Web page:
The Long Island History Project is a twice-a-month podcast featuring interviews with researchers, authors, filmmakers, collectors and any person with a passion for the history of this riotous island. From tales of revolutionary spies to memories of one-legged stock car racers, we seek to bring you authentic voices with compelling stories to tell. We also aim to shine a light on those people and organizations working to preserve Long Island’s heritage.
Preservation Long Island’s Endangered Historic Places Program (EHPP) offers Long Islanders an opportunity to advocate for preservation priorities in their communities while learning how to use tools like landmark designation, tax incentives, and public outreach.
Our EHPP listing partners receive technical assistance and advocacy support as they work to preserve at-risk historic places threatened by a variety of adverse conditions, from outright demolition to the lack of sustainable long-term stewardship plans….
EHPP nominations are open to the public. Listings are selected by a panel of Preservation Long Island staff, experts in architecture, historic preservation, and other related fields, as well as members of our Board of Trustees.
SOURCE: Preservation Long Island<
The People Not Property project is a collaborative endeavor between the UNCG University Libraries, North Carolina Division of Archives and Records, and North Carolina Registers of Deeds among others. Working as an addition to and evolution of the Digital Library on American Slavery, the project is leading towards a unique, centralized database of bills of sales indexing the names of enslaved people from across North Carolina.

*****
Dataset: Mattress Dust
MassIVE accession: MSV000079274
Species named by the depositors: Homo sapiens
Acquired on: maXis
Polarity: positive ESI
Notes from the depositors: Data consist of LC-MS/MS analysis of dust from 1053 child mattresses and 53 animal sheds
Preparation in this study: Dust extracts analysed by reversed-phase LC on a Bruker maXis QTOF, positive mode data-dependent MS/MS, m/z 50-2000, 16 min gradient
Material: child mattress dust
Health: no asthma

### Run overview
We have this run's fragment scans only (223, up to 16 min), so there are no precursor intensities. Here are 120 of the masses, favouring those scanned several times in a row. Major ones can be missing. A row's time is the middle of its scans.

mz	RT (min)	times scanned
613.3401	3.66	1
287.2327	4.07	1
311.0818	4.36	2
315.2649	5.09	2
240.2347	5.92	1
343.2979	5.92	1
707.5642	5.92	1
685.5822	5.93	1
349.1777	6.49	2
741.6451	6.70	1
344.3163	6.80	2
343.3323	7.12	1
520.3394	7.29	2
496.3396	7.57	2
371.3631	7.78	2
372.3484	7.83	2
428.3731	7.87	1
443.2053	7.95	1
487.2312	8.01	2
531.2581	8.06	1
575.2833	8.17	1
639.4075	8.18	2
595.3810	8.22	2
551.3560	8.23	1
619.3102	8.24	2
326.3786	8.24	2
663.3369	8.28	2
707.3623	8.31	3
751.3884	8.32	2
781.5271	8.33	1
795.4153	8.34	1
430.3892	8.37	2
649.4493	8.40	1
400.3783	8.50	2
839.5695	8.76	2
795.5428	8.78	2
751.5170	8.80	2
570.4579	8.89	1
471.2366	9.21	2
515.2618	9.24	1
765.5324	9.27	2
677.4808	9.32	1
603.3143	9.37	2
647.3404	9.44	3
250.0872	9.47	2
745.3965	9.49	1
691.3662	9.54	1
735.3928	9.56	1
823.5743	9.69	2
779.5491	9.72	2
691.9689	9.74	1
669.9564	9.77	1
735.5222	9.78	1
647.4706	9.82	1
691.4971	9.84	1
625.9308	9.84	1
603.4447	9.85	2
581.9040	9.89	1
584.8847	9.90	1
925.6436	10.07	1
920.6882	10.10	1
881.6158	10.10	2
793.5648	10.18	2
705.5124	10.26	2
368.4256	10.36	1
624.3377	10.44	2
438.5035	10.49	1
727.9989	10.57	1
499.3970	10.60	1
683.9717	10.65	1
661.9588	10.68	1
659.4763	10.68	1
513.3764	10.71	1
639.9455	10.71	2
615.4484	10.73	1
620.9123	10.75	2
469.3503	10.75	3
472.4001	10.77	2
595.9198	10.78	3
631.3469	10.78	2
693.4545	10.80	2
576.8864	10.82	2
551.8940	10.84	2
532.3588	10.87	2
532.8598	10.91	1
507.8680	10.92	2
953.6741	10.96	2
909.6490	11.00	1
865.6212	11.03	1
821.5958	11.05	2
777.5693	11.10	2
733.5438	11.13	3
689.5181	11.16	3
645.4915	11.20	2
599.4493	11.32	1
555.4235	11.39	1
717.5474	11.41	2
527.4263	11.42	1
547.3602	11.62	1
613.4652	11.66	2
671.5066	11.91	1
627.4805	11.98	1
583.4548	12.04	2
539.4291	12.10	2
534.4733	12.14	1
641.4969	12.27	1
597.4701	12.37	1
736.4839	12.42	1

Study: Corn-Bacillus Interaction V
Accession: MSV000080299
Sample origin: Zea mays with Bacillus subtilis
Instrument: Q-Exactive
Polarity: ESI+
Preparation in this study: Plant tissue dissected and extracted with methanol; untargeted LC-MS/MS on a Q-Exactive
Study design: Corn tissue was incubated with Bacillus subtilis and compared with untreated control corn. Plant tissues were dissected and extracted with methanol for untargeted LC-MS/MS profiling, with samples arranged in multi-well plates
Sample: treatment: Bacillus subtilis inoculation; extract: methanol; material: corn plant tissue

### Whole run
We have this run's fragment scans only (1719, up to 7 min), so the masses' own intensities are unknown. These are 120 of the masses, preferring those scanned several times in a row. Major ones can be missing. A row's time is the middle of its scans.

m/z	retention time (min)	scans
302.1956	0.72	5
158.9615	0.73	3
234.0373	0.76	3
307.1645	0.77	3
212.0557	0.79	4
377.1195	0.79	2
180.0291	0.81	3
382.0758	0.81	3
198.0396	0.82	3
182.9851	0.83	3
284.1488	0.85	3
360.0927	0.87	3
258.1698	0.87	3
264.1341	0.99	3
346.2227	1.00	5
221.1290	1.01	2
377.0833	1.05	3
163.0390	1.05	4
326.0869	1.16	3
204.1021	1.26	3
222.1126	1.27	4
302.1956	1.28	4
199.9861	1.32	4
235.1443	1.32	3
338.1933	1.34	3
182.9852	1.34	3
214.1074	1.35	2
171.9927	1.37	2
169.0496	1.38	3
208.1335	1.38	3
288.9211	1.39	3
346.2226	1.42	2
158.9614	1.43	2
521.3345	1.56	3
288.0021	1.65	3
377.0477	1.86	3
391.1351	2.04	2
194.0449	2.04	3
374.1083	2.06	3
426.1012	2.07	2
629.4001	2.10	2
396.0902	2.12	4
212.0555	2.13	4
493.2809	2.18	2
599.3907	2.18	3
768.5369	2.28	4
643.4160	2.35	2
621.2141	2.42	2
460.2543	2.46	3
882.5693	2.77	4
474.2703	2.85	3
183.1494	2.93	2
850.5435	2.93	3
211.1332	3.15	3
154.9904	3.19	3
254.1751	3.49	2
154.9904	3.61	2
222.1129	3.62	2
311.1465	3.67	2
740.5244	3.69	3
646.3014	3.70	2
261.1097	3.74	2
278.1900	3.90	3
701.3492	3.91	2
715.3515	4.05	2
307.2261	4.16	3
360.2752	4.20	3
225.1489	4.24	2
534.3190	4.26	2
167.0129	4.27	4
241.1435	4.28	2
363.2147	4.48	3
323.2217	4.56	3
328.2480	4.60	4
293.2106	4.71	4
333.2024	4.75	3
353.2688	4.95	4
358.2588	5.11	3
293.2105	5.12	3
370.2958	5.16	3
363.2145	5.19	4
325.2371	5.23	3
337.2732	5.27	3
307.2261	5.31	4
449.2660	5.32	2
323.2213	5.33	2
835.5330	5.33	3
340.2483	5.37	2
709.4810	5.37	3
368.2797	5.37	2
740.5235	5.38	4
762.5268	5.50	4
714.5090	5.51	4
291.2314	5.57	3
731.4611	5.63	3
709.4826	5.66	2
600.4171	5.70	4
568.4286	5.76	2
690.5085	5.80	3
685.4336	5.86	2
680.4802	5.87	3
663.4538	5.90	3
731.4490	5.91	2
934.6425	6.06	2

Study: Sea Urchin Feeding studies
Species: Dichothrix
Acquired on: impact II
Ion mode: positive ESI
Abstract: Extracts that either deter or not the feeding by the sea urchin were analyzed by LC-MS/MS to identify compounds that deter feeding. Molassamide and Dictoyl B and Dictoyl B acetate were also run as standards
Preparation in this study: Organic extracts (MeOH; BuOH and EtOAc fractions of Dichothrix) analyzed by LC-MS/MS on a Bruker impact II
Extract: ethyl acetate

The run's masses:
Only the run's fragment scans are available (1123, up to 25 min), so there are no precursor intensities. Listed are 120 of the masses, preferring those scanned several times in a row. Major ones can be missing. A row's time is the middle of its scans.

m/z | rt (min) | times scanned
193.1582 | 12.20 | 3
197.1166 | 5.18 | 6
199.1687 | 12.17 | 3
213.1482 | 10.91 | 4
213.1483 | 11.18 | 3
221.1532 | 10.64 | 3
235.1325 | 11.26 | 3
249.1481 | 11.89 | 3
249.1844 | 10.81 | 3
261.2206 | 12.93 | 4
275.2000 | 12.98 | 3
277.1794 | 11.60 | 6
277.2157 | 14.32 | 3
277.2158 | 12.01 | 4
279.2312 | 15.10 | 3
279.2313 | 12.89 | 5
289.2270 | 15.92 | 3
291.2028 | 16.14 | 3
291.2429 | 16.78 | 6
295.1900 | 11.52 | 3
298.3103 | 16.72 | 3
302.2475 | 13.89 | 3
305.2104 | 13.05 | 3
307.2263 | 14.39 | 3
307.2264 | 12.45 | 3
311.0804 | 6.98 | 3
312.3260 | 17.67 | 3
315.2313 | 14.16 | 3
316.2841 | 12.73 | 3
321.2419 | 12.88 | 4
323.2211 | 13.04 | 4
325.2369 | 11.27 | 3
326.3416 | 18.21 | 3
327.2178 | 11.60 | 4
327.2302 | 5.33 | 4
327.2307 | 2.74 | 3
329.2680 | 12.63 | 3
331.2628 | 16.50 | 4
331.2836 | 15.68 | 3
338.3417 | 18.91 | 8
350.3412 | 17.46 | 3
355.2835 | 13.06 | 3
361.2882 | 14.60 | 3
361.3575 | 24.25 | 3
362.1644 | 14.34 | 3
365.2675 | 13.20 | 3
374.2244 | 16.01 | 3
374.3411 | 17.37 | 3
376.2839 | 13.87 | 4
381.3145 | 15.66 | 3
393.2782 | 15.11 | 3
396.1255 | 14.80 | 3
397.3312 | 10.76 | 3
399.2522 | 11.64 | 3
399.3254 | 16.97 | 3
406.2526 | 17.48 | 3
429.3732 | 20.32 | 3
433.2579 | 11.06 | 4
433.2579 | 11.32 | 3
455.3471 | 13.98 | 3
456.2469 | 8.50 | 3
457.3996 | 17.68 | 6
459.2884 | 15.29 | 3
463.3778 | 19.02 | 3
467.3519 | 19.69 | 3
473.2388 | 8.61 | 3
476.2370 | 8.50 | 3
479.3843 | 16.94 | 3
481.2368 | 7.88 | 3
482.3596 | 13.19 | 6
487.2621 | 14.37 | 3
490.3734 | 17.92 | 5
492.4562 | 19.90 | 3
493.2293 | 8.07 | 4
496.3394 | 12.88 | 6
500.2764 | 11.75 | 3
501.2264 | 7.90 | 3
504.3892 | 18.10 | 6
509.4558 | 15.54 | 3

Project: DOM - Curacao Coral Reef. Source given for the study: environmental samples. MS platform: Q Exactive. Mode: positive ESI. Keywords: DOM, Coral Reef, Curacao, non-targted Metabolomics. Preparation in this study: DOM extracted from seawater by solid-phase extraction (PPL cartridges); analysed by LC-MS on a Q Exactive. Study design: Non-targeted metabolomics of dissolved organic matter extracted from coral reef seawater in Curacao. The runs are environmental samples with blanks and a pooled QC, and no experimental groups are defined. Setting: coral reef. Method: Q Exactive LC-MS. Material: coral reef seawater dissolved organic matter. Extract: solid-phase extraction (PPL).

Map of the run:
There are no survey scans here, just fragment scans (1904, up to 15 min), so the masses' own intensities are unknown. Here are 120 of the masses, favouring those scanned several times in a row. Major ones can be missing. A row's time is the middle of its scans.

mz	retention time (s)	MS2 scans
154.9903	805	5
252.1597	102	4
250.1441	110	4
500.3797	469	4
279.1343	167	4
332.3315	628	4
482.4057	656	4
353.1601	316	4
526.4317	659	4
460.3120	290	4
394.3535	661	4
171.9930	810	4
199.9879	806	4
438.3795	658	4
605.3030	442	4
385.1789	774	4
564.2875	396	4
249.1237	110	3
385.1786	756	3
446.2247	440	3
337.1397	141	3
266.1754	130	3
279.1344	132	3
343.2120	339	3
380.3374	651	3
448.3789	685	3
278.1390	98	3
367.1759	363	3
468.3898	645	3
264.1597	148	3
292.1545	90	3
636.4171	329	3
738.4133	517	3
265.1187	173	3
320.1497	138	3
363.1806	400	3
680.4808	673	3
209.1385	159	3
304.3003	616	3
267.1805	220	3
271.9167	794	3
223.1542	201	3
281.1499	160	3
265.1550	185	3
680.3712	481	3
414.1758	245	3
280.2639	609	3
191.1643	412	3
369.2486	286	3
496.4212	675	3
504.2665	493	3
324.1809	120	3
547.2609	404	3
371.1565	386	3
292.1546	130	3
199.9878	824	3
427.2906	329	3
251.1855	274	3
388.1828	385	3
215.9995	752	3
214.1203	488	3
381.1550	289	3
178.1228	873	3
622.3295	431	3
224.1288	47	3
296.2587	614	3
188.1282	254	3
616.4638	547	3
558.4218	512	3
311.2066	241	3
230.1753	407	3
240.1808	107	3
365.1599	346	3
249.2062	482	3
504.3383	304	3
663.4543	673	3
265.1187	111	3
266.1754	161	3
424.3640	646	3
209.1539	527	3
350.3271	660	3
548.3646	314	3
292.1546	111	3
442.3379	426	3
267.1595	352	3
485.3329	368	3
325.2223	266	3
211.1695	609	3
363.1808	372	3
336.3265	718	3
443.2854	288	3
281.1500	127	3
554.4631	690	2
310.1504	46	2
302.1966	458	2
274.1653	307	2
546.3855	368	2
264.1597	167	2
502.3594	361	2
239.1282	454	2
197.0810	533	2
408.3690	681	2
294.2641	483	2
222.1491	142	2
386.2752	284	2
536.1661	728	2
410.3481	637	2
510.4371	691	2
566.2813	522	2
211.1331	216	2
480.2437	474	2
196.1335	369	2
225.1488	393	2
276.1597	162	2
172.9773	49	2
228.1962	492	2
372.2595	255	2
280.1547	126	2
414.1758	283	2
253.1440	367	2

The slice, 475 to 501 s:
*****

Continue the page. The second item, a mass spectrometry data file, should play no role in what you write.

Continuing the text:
When complete, People Not Property – Slave Deeds of North Carolina will include robust metadata, high resolution images, and full-text searchable transcripts. We hope to open the project to states beyond North Carolina, creating a central location for accessing and researching slave deeds from across the Southern United States.
To aid in this endeavor the Underground Railroad Consortium has created an Archives Survey to establish a list of scholarly collections, and to locate accessible repositories for materials without an archival home.
The public is encouraged to take the survey.
Washington’s Headquarters State Historic Site is now accepting nominations for the 2021 Martha Washington Woman of History Award. Each year, Washington’s Headquarters selects a recipient for this award, given to a woman who has distinguished herself in the field of Hudson Valley history. The honor is presented at the Site’s annual program, The General’s Lady held in March, during Women’s History Month. The Woman of History award acknowledges Martha Washington’s important place in history as a devoted patriot in support of the American Revolution and the ensuing new nation.
How to Start